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"An Evening at the Theatre - English Stage and Dance Music"

The Theater of Music
Dir: Marion Fermé

rec: Feb 17 - 20, 2020, Magny-les-Hameaux, Abbaye de Port-Royal des Champs
Ramée - RAM 2002 (© 2021) (76'47")
Liner-notes: E/D/F; lyrics - no translations
Cover, track-list & booklet

[in order of appearance] [Overture] William LAWES (1602-1645) / Jacob VAN EYCK (1589/90-1657): [Eerste Cantileen]; Nicola MATTEIS (c1644/49-1699): Aria ad imitatione de la trombetta; La Constanza; Arietta
[Love is vain] anon / Jacob VAN EYCK: When Daphne from fair Phoebus did flie; Jacob VAN EYCK: Doen Daphne; anon: Wilson's Love; Set of dances (ed. John Playford): Paddy’s Green Shamrock Shore/Coxe Dance/A Dance/The Fox Hunter/The Merry/Blacksmith/O'Neil's March/A Frolic; Tobias HUME (1549-1645): Loves Farewell anon / David MELL (1604-1662) / Thomas BALTZAR (1631-1663): John come kiss me now
[Antemasque: The Surprise] Nicola MATTEIS: Giga al genio turchesco; Corrente da orecchie - Corrente da piedi; Il Rossignolo; anon: The Furies; Nicola MATTEIS: Jigg prestissimo; anon: The Apes at the Temple; William LAWES / Jacob VAN EYCK: [Tweede Carileen]
[For the dance] Matthew LOCKE (1621-1677): Suite in e minor; Nicola MATTEIS: Passagio rotto; Sarabanda amorosa; Gavotta con divisione; Scaramuccia; anon: Set of dances (ed. John Playford): Newcastle/Hockley in the Hole/The Blackthorn Stick/The Country Coll/Newcastle (fast)/Goddesses/Kemps Jegg/The Fine Companion/Goddesses (fast)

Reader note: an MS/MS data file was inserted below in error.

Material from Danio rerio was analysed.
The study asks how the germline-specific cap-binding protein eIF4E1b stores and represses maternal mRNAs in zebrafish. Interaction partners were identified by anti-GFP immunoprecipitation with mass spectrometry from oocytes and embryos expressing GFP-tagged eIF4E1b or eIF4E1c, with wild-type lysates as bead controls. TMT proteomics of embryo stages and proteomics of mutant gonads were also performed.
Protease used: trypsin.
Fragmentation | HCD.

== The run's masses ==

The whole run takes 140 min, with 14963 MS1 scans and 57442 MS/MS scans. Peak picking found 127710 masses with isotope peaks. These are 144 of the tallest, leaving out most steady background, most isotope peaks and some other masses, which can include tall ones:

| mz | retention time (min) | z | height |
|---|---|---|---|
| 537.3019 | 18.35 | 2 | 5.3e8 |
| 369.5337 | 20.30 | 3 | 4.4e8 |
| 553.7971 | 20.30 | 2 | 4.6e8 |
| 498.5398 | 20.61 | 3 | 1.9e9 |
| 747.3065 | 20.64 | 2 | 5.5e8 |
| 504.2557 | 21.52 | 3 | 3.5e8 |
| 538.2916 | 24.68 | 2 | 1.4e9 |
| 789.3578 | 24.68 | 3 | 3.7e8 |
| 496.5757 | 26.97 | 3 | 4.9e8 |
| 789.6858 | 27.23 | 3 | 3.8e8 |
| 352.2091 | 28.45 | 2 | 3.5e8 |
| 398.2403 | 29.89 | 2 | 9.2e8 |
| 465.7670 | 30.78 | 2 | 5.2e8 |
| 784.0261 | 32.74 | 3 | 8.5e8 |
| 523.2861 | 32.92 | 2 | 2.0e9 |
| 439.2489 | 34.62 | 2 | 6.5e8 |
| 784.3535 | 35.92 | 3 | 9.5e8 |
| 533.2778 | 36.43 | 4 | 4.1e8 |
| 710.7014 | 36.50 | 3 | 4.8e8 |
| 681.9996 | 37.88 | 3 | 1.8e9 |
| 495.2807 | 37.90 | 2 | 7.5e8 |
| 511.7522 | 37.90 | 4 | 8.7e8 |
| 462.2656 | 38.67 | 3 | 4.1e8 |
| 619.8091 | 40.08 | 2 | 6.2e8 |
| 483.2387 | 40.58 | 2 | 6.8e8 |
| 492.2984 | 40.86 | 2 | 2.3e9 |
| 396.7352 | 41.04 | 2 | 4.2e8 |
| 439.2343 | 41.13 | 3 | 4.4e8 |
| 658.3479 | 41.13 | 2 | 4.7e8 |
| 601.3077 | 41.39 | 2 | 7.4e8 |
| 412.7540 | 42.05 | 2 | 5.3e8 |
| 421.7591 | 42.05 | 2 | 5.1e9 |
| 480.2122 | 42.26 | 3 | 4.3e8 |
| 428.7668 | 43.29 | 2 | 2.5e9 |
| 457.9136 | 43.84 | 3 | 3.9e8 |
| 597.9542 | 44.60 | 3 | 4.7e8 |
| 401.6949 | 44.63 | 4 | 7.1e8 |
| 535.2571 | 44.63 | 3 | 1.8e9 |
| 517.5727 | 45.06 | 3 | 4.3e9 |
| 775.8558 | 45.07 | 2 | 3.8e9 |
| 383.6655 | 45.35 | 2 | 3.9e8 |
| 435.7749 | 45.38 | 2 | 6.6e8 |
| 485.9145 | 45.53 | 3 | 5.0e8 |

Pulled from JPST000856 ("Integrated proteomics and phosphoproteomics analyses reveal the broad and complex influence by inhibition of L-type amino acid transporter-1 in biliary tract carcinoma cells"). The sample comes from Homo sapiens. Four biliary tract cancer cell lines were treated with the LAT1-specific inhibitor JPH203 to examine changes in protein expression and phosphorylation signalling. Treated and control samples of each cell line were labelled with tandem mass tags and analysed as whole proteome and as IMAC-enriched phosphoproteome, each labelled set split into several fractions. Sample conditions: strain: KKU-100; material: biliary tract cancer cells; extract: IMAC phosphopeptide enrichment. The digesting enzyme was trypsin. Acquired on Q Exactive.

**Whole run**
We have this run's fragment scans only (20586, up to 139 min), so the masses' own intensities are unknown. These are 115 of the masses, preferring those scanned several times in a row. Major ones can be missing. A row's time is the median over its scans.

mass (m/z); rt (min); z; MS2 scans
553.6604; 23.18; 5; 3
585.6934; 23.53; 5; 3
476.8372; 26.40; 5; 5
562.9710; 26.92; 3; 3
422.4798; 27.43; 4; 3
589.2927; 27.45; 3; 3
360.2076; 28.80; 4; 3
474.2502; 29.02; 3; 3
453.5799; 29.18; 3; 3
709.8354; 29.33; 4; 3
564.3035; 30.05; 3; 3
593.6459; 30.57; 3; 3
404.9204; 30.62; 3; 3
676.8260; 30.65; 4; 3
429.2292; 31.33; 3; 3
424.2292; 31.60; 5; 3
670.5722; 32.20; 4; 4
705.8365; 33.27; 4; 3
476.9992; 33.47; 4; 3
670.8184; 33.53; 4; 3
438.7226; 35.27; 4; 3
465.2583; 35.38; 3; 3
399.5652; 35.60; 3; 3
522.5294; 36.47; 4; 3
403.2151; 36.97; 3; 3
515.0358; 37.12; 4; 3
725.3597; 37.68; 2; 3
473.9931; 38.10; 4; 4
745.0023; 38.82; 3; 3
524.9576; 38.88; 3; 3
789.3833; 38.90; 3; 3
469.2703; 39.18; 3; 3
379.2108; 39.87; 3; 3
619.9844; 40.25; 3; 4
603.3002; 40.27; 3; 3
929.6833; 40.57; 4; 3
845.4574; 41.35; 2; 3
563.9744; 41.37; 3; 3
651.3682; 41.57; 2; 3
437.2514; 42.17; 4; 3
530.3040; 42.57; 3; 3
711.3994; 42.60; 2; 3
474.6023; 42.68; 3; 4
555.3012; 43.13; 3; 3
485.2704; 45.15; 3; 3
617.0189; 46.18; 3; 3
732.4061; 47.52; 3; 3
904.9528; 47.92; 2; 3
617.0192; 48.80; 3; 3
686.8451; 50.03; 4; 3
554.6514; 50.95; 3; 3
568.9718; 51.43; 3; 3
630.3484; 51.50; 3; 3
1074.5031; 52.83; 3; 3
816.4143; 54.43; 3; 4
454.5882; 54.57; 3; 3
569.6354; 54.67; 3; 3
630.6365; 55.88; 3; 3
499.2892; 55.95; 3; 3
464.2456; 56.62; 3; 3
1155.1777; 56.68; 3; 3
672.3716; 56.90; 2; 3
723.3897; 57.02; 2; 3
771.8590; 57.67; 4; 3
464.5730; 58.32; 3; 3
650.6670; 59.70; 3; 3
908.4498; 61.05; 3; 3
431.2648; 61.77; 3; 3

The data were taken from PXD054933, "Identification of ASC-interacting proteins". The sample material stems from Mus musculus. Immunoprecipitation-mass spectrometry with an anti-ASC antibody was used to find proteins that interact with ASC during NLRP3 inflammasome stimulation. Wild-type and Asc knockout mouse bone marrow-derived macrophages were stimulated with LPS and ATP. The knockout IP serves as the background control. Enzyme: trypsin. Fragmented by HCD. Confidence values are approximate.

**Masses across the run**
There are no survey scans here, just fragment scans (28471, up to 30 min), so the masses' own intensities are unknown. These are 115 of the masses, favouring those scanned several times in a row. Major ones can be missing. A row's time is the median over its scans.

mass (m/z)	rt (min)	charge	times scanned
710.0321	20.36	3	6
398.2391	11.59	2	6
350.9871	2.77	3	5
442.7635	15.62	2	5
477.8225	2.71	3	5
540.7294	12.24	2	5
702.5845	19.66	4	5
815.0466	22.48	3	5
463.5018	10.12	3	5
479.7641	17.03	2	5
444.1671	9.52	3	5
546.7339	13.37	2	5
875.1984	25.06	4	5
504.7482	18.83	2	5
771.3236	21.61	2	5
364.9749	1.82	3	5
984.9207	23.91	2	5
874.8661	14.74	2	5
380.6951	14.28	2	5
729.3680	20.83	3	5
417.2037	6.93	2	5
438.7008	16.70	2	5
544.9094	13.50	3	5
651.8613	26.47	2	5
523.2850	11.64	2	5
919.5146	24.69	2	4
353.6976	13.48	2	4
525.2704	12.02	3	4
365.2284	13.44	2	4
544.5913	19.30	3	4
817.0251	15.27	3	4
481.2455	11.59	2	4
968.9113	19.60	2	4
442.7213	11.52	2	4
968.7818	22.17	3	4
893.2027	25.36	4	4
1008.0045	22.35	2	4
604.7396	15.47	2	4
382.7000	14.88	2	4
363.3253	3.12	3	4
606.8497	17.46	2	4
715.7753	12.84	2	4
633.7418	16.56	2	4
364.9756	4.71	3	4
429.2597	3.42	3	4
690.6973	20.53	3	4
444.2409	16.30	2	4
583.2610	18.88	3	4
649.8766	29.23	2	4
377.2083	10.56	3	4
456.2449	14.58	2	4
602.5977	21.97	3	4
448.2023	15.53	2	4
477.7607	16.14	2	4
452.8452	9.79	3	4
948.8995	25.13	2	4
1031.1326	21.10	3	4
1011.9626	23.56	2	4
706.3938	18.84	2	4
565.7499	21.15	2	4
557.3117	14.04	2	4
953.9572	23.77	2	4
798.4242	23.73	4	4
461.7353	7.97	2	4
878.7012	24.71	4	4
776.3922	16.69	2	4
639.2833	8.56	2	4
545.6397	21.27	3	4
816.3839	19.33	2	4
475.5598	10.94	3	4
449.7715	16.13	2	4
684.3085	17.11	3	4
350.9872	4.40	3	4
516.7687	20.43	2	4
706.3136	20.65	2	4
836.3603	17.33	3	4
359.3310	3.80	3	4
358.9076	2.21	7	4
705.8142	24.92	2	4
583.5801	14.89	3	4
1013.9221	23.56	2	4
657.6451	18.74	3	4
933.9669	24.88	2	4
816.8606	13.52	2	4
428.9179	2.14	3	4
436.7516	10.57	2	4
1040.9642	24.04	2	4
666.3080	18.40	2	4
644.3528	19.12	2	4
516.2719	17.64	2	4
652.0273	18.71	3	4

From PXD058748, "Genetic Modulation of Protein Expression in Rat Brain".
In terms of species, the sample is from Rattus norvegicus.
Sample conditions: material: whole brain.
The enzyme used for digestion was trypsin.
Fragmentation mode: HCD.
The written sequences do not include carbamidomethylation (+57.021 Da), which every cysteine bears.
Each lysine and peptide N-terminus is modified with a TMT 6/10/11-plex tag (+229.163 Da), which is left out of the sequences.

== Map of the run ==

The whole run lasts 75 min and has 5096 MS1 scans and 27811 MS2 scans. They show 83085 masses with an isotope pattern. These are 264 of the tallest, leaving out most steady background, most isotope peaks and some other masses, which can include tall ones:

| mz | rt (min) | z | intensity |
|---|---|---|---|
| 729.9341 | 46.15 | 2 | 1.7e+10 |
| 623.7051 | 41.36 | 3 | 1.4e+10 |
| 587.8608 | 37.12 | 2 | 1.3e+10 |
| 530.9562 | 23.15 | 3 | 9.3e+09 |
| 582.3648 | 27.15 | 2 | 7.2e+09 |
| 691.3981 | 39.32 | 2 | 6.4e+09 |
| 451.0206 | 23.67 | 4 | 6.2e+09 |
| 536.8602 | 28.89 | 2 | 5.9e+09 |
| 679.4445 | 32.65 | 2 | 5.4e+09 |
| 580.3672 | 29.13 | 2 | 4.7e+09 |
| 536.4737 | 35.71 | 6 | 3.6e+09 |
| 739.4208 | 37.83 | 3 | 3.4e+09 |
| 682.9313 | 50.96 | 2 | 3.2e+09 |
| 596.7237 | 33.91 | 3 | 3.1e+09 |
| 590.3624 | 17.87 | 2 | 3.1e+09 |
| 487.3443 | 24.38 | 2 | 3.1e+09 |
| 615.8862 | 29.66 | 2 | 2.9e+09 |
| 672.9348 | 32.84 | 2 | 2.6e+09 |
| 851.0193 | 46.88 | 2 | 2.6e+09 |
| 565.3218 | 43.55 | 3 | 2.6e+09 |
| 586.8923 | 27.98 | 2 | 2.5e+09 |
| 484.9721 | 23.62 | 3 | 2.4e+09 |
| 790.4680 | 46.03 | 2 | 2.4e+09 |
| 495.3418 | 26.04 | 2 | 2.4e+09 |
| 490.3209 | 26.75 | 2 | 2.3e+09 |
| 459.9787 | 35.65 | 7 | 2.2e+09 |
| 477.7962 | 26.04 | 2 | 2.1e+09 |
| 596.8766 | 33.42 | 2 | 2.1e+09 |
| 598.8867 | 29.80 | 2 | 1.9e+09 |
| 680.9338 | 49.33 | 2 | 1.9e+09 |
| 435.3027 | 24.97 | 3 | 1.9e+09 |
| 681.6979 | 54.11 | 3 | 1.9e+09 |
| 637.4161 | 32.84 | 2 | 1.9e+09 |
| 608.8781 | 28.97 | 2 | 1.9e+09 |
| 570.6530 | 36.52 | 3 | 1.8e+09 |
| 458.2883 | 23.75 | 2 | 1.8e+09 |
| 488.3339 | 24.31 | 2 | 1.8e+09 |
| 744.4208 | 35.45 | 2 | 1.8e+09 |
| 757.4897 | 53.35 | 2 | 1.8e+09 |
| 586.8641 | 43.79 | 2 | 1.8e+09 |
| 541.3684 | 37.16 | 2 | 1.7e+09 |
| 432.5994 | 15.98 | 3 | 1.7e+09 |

[Encore] anon: The Cuckold come out of the Amrey/Robertson's Rant

Jeanne Zaepffel, soprano; Marion Fermé, recorder; Sandrine Dupé, violin; Isabelle Brouzes, viola da gamba; Victorien Disse, theorbo, guitar; Yvan Garcia, virginals; Nadja Benjaballah, percussion

During the 17th century, when most of Europe came under the spell of opera, the English enjoyed a different kind of theatrical entertainment, the masque. It was one of several genres in which theatre, dance and music were mixed. Closely connected with it was the antimasque, comparable with what in Italy was to become the intermezzo between the acts of an opera. There was also a more 'vulgar' form of theatrical entertainment, known as jigg. These genres were not strictly separated.

The masque was performed at the court; the names of the poet Ben Jonson and the stage architect Inigo Jones are connected with the court masques as they were performed during the first half of the 17th century. Elsewhere audiences enjoyed the performances of theatre masques, which survived the demise of the court masque and developed into the masques and semi-operas written after the Restoration. Henry Purcell was one of the main composers of such works.

Attempts to reconstruct masques are doomed to fail, as too many elements are lost or were never written down. It is probably impossible to know exactly what a performance of a masque may have looked like. The music that could be part of a masque, has partly been preserved in the collections of dances and songs that were printed at the time, for instance by John Playford. Some tunes were very popular and were used by composers for variations. The disc under review here offers a programme of music that brings us to the English theatre of around 1685.